Legal Alerts

DOL Finalizes Service Provider Fee Regulations


The Department of Labor has released their long-awaited final regulations for service provider fee disclosures under ERISA §408(b). Previously, the DOL had issued “interim” final regulations. The newly released final regulations confirm many positions in the interim final regulations but there are a number of significant changes. The overview below focuses on the changes and clarifications in the preamble, but does not address every exception or every issue.

  • Effective Date. The DOL delayed the effective date of the regulation from April 1, 2012 to July 1, 2012. Therefore, all covered service providers (CSPs) must make the initial disclosures to responsible plan fiduciaries (RPFs) of covered plans no later than that date.
  • Participant disclosure deadlines. Delaying the service provider regulation automatically delays the participant fee disclosure deadlines. The first annual plan, expense, and investment disclosures are now due August 30 (later for plan years beginning in August, September, or October). The first quarterly expense disclosure is due November 14.
  • Investment disclosures. Certain CSPs (“category 1B” fiduciaries of look-through entities and “category 2” platform record-keepers and brokers) must disclose investment information. Previously, those disclosures were limited to fees and expenses. Now, for designated investment alternatives (DIAs), the regulations require the CSP to include all information reasonably available to the CSP or within the control of the CSP if the plan administrator must disclose that information to participants under the participant disclosure rules (i.e., information in the comparative chart of investments). This includes, for example, the name and type of the investment, performance data, benchmarks, and information included on the required web site. Much of this information will be in the prospectus and can be supplied by delivering the prospectus. Expense disclosures of operating expenses of DIAs must be made as percentages (so the plan can pass those percentages on to participants).
  • Change deadlines. CSPs must inform RPFs of any change in the information they provide as soon as practical, generally within 60 days. However, under the final regulations, the CSP needs to disclose changes in investment information only annually.
  • Fiduciary request deadlines. RPFs and plan administrators can request additional information they need to complete participant disclosures or Form 5500. The interim regulations required a response within 30 days. The final regulations require a response “reasonably in advance” of the date the RPF says is the compliance deadline.
  • Prohibited Transaction Exemption. If a CSP fails to comply with the written request of a RPF within 90 days (or promptly thereafter) and the information relates to future services, the RPF is required to terminate the service arrangement “as expeditiously as possible” consistent with its duty of prudence.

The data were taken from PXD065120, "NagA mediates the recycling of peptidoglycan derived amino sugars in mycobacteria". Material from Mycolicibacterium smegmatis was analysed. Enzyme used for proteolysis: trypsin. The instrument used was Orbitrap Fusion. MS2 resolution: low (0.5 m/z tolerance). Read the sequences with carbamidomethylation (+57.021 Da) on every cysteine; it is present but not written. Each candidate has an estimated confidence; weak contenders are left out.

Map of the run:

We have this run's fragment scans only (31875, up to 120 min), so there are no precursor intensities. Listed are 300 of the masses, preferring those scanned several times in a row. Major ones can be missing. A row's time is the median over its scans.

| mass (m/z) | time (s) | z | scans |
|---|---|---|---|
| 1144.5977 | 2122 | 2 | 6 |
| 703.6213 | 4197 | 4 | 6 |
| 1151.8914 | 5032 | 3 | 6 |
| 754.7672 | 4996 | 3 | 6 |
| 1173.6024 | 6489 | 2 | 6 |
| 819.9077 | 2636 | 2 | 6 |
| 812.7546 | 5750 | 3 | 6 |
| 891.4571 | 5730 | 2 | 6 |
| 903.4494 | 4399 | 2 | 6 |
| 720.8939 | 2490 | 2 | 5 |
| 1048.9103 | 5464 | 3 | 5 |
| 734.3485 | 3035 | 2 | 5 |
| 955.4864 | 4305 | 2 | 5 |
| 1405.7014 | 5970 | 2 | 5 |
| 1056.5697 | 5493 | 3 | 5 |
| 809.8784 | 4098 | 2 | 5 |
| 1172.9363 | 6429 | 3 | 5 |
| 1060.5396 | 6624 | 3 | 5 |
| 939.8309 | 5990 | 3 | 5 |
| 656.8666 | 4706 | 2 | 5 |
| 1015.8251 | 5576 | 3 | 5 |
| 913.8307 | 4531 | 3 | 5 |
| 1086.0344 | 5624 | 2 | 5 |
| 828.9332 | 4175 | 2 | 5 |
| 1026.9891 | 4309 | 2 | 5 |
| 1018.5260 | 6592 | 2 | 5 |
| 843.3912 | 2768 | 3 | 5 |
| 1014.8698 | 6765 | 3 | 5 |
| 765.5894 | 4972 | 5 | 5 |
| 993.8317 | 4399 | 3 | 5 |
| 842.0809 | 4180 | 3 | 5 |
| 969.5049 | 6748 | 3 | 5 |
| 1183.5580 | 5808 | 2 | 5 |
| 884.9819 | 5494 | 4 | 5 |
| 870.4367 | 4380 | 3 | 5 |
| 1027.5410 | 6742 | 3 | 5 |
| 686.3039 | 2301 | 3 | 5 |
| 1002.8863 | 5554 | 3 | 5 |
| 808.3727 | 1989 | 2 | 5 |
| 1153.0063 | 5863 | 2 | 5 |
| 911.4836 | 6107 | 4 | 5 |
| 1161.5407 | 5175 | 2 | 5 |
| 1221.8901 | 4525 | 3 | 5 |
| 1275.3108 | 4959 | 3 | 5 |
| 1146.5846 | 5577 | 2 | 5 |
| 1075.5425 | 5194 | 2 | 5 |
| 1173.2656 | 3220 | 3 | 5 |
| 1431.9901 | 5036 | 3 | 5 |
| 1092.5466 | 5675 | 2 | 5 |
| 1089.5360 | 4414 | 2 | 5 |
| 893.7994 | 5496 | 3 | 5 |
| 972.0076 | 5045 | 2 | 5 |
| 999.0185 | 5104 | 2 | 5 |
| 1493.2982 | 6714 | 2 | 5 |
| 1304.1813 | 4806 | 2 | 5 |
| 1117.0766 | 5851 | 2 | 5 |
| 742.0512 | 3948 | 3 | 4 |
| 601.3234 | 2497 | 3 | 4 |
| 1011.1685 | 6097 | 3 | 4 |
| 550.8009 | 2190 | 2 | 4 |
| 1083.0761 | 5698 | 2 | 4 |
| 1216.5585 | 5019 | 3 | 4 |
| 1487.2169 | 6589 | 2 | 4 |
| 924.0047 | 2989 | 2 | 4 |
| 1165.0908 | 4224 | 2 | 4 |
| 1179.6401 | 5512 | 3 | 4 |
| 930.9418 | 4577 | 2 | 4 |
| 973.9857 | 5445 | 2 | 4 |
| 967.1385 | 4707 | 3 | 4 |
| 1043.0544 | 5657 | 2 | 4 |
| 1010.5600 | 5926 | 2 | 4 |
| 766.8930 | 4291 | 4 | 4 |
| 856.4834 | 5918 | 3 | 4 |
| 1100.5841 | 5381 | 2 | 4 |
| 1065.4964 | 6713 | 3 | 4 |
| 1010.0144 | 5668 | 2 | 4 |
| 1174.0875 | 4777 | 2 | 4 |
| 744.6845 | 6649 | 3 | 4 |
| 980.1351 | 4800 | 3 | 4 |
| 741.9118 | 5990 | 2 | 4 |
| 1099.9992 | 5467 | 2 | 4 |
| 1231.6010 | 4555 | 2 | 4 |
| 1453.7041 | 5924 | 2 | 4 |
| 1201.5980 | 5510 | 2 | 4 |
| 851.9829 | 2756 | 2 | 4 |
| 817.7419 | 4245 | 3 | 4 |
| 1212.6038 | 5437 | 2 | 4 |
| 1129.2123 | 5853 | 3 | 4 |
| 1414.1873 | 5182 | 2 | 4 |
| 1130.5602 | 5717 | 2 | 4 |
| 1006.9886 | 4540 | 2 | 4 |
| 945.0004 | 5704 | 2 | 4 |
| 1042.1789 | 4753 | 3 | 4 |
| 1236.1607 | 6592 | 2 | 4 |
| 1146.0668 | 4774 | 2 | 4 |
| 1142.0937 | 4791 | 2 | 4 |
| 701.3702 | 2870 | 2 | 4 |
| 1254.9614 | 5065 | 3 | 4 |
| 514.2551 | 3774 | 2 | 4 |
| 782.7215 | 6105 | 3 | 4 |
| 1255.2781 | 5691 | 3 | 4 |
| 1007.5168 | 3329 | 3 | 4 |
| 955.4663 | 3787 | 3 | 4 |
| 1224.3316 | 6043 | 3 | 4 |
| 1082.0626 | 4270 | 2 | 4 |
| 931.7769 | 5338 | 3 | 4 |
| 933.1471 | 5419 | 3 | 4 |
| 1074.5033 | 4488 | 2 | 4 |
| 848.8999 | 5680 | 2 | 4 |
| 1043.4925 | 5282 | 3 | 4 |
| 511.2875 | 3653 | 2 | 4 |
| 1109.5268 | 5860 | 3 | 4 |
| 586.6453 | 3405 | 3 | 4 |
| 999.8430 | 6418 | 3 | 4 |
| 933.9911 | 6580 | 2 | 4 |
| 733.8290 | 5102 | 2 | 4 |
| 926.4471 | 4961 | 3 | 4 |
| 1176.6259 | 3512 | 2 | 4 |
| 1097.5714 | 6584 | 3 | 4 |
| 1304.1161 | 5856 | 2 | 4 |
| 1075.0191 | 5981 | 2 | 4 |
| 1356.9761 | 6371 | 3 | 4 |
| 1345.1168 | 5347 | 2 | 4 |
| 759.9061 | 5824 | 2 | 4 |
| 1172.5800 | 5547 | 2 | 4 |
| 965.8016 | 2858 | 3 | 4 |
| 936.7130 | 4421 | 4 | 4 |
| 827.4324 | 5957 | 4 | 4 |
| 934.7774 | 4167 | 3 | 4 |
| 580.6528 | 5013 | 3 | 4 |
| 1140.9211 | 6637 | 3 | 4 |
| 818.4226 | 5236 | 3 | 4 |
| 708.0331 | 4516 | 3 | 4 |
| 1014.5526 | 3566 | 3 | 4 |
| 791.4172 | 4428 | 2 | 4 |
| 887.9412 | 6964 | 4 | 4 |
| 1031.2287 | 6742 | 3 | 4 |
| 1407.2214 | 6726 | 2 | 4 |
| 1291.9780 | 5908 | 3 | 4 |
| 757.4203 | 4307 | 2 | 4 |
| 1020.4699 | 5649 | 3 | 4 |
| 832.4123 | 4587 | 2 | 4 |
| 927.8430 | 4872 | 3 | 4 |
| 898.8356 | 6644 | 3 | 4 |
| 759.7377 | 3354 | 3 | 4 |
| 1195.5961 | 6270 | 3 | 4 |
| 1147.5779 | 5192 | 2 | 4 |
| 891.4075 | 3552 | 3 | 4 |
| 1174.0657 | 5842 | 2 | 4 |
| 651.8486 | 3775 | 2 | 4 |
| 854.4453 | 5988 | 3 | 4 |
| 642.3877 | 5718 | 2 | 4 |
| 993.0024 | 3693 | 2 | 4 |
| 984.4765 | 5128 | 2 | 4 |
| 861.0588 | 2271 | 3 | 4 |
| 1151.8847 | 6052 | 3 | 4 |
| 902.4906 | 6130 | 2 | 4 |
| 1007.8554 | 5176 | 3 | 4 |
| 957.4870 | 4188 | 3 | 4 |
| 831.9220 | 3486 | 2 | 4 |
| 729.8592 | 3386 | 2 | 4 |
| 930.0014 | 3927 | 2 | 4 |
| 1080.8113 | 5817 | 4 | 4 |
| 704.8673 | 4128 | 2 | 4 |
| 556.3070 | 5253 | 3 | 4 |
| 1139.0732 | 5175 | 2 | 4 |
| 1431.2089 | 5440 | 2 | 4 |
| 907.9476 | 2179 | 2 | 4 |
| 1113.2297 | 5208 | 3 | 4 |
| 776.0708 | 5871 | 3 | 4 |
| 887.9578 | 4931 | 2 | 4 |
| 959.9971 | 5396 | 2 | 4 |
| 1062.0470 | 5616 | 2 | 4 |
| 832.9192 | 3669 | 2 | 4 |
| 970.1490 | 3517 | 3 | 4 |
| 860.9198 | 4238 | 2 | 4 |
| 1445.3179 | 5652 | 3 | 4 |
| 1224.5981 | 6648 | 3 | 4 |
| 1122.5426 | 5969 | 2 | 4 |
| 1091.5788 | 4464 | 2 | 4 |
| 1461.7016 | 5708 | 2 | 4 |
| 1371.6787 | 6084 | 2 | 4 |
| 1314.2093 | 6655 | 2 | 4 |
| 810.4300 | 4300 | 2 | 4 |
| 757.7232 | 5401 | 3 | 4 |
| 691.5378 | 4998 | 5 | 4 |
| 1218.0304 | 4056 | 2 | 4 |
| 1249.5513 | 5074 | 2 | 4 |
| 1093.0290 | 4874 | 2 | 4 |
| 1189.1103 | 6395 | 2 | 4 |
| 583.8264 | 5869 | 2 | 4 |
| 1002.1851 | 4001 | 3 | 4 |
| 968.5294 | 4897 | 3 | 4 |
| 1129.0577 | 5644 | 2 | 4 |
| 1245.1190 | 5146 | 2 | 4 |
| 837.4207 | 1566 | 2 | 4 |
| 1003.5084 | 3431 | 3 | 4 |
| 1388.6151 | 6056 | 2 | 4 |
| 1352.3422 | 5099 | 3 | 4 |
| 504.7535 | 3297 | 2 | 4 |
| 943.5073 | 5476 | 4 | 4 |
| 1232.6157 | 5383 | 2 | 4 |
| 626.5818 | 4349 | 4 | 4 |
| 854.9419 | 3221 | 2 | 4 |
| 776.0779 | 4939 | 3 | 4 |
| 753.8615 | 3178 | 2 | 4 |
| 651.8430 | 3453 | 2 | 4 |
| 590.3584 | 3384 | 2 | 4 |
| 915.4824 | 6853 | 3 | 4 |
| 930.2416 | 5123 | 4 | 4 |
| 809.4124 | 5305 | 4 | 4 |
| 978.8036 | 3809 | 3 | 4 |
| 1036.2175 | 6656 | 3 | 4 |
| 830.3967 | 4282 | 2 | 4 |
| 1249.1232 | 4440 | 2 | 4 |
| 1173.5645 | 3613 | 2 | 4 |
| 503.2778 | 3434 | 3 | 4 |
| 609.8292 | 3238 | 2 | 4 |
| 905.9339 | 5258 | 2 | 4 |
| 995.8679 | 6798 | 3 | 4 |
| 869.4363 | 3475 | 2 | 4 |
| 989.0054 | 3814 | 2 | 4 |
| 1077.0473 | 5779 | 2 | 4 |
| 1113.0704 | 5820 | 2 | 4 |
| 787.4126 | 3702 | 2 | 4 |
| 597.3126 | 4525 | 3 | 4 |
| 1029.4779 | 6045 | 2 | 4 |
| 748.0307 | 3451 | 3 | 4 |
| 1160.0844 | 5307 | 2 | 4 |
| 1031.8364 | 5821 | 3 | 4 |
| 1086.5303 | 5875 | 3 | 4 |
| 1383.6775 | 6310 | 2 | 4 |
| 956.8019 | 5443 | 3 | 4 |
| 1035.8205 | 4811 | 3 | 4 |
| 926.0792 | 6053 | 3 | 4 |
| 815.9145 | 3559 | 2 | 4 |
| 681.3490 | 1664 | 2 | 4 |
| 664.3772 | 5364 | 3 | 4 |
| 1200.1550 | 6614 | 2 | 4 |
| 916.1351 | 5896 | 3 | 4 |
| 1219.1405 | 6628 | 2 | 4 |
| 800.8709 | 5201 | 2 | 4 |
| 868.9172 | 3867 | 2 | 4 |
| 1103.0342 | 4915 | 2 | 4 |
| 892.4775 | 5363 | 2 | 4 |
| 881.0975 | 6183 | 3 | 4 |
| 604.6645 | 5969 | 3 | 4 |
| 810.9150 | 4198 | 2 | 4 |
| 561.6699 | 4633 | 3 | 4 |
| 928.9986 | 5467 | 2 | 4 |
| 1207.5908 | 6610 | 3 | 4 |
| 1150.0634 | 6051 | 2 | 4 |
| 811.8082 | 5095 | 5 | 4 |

• Indirect compensation. When describing indirect compensation (payments other than from the plan, the employer or the CSP, its affiliates, and its subcontractors), the description must not only include who is paying it, but it must also describe the arrangement between the payer and the CSP (or its affiliates or subcontractors). Payments from a subcontractor to a CSP or an affiliate can be indirect compensation if it does not arise from the CSPs arrangement with the plan. The DOL interprets “indirect compensation” broadly. Broker dealers describing indirect compensation can do so broadly rather than identifying each payer (e.g., revenue sharing arrangement for each investment option).
  • Estimates and ranges. Reasonable, good faith estimates will suffice for compensation disclosure when another method is not readily available, but the CSP must explain the methodology and assumptions used to prepare the estimate. Disclosure of compensation in known ranges (e.g., ranges of basis points) can be reasonable, depending on the circumstances.
  • Roadmap or summary. The final regulations do not require a roadmap or summary disclosure be provided. However, the DOL has provided a model summary disclosure in case a plan would like to use it (and encourages CSPs to provide such a summary). Later in the year, the DOL intends to issue proposed regulations possibly requiring a summary or roadmap.
  • Cure notice. The interim final regulations allow a CSP to cure an error or omission in disclosures. The final regulations expand this cure provision to correction of change notices.
  • 403(b) plans. Certain pre-2009 403(b) accounts are exempt from Form 5500 reporting. The key element to the exemption is that the account was issued before 2009 and the employer did not have an obligation to make contributions to the account after 2008. These accounts are not considered part of a covered plan, and vendors servicing these accounts are not CSPs. Accordingly, no disclosures need to be made with respect to such accounts.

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